Good health for you, but not for them.
That's the message Anthem -- one of America's largest for-profit health insurance corporations -- sends when Wayne DeVeydt, Executive Vice President and Chief Financial Officer, serves as a Board member of the decidedly pro-smoking -- in the developing world, at least -- U.S. Chamber of Commerce.
For the United States:
Anthem, one of the nation’s largest health insurers, wants its members to stop smoking.
It reimburses those who enroll in smoking-cessation programs or who buy products, like nicotine patches, intended to help people quit. It has even offered to arrange sessions with a coach who talks smokers through the process of quitting.
“Smoking is an unhealthy habit,” the insurer proclaimed in one of its publications. “It’s a smart business decision to urge your employees to quit smoking.”
And for people in other
countries with GDPs much smaller than those of the value of individual American corporations:
But Anthem’s executive vice president, Wayne S. DeVeydt, serves on the board of the U.S. Chamber of Commerce, which is engaged in a worldwide campaign to block antismoking laws. These include taxes on cigarettes in the Philippines, graphic health warnings on cigarette packs in Jamaica and Nepal, a plan to prohibit the display of cigarettes by retailers in Uruguay and restrictions on smoking in public spaces in Moldova.
Defending the U.S. tobacco industry is a major
priority for the U.S. Chamber, according to some excellent reporting from the New York Times
The U.S. Chamber’s work in support of the tobacco industry in recent years has emerged as a priority at the same time the industry has faced one of the most serious threats in its history. A global treaty, negotiated through the World Health Organization, mandates anti-smoking measures and also seeks to curb the influence of the tobacco industry in policy making. The treaty, which took effect in 2005, has been ratified by 179 countries; holdouts include Cuba, Haiti and the United States.
Facing a wave of new legislation around the world, the tobacco lobby has turned for help to the U.S. Chamber of Commerce, with the weight of American business behind it. While the chamber’s global tobacco lobbying has been largely hidden from public view, its influence has been widely felt.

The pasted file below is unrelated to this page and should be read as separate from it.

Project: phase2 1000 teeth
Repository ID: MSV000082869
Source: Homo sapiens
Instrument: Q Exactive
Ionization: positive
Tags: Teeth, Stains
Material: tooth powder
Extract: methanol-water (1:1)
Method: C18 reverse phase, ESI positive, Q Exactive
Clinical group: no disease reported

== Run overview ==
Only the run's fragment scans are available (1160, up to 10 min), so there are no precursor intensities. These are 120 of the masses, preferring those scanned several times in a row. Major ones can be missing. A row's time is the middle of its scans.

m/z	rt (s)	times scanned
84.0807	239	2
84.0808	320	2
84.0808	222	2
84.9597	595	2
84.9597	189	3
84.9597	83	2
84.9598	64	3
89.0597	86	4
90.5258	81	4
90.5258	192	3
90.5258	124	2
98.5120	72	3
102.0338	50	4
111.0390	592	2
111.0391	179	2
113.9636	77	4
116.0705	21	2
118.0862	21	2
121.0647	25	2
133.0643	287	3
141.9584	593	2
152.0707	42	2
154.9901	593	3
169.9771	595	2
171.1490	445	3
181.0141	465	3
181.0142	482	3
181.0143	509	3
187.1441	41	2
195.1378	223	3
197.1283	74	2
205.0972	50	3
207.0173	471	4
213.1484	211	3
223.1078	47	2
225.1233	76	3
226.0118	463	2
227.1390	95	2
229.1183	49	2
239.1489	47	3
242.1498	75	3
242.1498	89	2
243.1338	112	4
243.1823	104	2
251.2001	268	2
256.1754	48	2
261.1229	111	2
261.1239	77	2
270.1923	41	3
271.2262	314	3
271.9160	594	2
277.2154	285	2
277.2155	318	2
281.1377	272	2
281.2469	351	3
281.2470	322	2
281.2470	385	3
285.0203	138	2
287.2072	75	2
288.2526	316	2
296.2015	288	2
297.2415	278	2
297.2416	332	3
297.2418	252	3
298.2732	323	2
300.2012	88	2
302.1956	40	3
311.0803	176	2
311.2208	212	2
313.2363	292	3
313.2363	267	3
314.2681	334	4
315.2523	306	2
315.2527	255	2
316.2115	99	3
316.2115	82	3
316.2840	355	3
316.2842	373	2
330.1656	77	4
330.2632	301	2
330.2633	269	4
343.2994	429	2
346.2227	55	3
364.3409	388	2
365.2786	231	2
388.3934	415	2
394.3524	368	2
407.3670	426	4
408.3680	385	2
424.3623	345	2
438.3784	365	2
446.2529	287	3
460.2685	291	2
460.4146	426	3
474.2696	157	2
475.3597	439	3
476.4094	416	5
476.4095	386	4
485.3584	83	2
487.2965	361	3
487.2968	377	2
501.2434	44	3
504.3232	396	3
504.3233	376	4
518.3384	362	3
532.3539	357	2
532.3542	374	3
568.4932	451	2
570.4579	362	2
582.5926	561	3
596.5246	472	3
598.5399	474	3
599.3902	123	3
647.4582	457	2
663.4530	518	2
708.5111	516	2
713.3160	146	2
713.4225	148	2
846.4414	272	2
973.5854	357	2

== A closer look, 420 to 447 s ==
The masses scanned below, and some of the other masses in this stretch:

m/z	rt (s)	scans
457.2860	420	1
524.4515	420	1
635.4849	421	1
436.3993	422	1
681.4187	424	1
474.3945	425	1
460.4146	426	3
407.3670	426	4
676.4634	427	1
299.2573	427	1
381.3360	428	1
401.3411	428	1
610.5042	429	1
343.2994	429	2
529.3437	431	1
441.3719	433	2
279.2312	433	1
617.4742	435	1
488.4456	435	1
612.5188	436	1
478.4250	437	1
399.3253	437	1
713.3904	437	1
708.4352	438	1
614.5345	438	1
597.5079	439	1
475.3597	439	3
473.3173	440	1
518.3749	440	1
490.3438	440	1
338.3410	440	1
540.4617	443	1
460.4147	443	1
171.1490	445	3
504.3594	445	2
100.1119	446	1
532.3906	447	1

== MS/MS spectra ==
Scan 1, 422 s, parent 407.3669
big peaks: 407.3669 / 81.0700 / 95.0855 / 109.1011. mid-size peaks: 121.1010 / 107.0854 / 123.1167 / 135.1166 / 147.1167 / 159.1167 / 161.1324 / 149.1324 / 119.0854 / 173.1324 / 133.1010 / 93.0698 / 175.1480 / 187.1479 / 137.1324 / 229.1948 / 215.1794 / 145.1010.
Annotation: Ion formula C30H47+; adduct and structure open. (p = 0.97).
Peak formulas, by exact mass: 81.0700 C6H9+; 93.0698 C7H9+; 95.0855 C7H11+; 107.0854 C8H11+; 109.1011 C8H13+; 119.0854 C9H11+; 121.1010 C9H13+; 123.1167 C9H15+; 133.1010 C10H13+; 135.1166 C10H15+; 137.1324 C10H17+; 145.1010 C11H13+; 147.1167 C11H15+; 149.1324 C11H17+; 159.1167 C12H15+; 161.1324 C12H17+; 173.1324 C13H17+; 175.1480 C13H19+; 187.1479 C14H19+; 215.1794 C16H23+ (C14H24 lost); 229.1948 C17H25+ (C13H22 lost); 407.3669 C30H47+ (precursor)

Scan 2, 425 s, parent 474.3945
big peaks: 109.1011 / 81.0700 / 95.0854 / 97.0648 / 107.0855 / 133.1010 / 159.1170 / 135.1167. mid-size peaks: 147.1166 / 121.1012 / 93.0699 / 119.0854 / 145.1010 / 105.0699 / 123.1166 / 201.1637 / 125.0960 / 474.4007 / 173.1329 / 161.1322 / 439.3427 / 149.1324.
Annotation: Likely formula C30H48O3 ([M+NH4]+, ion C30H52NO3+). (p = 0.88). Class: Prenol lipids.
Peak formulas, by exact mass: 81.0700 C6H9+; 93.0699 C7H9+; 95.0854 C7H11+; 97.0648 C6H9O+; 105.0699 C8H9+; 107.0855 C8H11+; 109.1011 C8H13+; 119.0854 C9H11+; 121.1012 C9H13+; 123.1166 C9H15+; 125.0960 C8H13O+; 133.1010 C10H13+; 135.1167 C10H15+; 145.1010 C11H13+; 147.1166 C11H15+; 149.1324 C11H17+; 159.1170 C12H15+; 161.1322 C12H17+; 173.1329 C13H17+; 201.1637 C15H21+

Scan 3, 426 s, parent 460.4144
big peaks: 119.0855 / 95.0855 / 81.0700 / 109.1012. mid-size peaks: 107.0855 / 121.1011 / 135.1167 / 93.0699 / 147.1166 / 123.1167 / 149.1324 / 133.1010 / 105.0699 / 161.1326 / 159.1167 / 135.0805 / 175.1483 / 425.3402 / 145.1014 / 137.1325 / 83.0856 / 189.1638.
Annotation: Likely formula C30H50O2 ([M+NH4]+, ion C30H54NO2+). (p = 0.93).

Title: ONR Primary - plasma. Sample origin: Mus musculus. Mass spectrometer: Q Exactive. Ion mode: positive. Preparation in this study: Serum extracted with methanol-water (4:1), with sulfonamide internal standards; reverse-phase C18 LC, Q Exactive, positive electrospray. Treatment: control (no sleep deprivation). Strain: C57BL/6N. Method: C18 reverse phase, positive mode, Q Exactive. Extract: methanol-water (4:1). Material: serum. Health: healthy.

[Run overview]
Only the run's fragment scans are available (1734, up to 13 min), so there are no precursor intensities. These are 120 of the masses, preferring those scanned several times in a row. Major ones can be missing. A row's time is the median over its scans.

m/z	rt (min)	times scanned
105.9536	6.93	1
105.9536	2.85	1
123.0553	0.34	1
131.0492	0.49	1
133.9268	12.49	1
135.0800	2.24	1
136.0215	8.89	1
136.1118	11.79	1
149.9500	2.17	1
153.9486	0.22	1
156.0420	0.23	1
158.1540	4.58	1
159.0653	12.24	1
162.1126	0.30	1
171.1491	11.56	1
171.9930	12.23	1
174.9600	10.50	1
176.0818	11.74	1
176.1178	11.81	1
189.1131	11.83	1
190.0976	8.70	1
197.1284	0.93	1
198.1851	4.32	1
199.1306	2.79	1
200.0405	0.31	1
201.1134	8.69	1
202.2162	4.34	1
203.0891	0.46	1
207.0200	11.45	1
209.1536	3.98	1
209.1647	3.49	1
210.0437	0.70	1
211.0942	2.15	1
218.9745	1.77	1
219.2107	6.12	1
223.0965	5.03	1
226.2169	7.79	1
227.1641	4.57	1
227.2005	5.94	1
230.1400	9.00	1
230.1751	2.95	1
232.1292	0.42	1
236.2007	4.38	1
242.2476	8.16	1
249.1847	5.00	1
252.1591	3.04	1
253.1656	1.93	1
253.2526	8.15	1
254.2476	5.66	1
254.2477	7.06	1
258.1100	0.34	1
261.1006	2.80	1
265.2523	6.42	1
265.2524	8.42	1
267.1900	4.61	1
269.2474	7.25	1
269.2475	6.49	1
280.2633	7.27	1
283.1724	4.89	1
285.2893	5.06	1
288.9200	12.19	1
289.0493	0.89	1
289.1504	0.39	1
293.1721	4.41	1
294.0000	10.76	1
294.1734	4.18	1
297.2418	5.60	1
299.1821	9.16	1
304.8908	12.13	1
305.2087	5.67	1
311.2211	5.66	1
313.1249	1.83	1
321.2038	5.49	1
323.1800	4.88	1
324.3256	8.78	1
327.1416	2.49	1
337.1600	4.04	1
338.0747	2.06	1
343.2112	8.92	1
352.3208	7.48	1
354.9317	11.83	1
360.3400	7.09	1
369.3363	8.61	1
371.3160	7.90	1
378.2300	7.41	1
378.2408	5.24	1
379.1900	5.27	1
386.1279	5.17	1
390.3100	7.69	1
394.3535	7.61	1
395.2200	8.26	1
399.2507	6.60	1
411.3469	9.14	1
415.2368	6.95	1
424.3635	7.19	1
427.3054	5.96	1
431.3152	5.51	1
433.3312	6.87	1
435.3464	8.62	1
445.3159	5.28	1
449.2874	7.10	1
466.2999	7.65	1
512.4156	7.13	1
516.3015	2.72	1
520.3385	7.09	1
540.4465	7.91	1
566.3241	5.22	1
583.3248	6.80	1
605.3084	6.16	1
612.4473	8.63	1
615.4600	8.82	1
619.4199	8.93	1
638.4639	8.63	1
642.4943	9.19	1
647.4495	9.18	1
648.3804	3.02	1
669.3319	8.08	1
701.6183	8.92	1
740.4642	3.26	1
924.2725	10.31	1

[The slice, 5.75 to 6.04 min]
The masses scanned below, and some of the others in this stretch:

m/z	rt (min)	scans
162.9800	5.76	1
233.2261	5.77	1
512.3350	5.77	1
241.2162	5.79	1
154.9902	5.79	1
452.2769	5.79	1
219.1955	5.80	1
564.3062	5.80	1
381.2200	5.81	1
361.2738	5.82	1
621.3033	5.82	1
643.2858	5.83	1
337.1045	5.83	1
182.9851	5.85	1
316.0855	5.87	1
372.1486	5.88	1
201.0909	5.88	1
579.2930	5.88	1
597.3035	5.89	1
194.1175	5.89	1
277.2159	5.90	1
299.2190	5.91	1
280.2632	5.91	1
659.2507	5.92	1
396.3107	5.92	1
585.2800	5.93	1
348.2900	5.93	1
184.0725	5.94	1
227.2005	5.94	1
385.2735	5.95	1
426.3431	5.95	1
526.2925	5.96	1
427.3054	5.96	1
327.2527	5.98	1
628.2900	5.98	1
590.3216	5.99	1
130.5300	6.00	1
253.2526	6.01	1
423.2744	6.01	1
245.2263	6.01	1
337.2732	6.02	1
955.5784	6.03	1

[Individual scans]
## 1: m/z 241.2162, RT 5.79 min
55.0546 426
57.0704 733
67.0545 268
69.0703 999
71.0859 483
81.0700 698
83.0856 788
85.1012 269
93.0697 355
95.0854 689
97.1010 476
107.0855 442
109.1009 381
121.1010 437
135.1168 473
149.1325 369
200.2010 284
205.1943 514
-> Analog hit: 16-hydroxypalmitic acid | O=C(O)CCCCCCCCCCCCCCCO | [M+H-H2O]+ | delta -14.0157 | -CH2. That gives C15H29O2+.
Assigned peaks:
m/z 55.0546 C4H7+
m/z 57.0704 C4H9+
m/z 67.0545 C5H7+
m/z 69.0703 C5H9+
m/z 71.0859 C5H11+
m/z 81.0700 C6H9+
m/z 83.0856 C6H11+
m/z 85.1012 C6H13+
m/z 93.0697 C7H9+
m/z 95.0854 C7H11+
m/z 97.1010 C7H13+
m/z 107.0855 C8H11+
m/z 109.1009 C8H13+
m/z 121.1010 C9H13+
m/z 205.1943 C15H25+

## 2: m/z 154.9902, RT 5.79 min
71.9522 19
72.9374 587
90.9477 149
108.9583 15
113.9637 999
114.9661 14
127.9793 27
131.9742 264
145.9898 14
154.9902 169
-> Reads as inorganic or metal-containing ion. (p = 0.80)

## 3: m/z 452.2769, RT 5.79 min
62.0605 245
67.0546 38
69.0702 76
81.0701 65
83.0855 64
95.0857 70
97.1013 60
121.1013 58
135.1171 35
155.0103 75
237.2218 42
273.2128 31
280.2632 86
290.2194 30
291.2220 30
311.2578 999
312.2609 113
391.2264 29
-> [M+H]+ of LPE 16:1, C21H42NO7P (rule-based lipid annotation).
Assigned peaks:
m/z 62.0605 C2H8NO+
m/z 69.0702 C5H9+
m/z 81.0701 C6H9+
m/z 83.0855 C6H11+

Letters, emails and other documents from foreign governments, the chamber’s affiliates and antismoking groups, which were reviewed by The New York Times, show how the chamber has embraced the challenge, undertaking a three-pronged strategy in its global campaign to advance the interests of the tobacco industry.
Even more than this being about protecting the profits of the vile tobacco industry, these U.S. Chamber efforts -- supported by Board members from Anthem and a number of U.S. hospital chains, including the Indiana University Health System -- are about protecting the power of corporations to resist any regulations they don't like from nation states. This is about global capitalism coming before the ability of national governments to protect the public health -- and social wellbeing -- of their own people. From the Times
And in Washington, Thomas J. Donohue, the chief executive of the chamber, has personally taken part in lobbying to defend the ability of the tobacco industry to sue under future international treaties, notably the Trans-Pacific Partnership, a trade agreement being negotiated between the United States and several Pacific Rim nations.
So, next time your health insurer -- if it's Anthem, which for many Americans with Blue Cross and Blue Shield plans it is -- reminds you to quit smoking, laugh a little bit and know that even as the insurer tries to get you to quit here to avoid paying out for lung cancer treatment, that same "health care" corporation is joining forces with powerful corporate buddies to act in a way that will plague millions of young people in the world's poorest countries with ill health -- and death.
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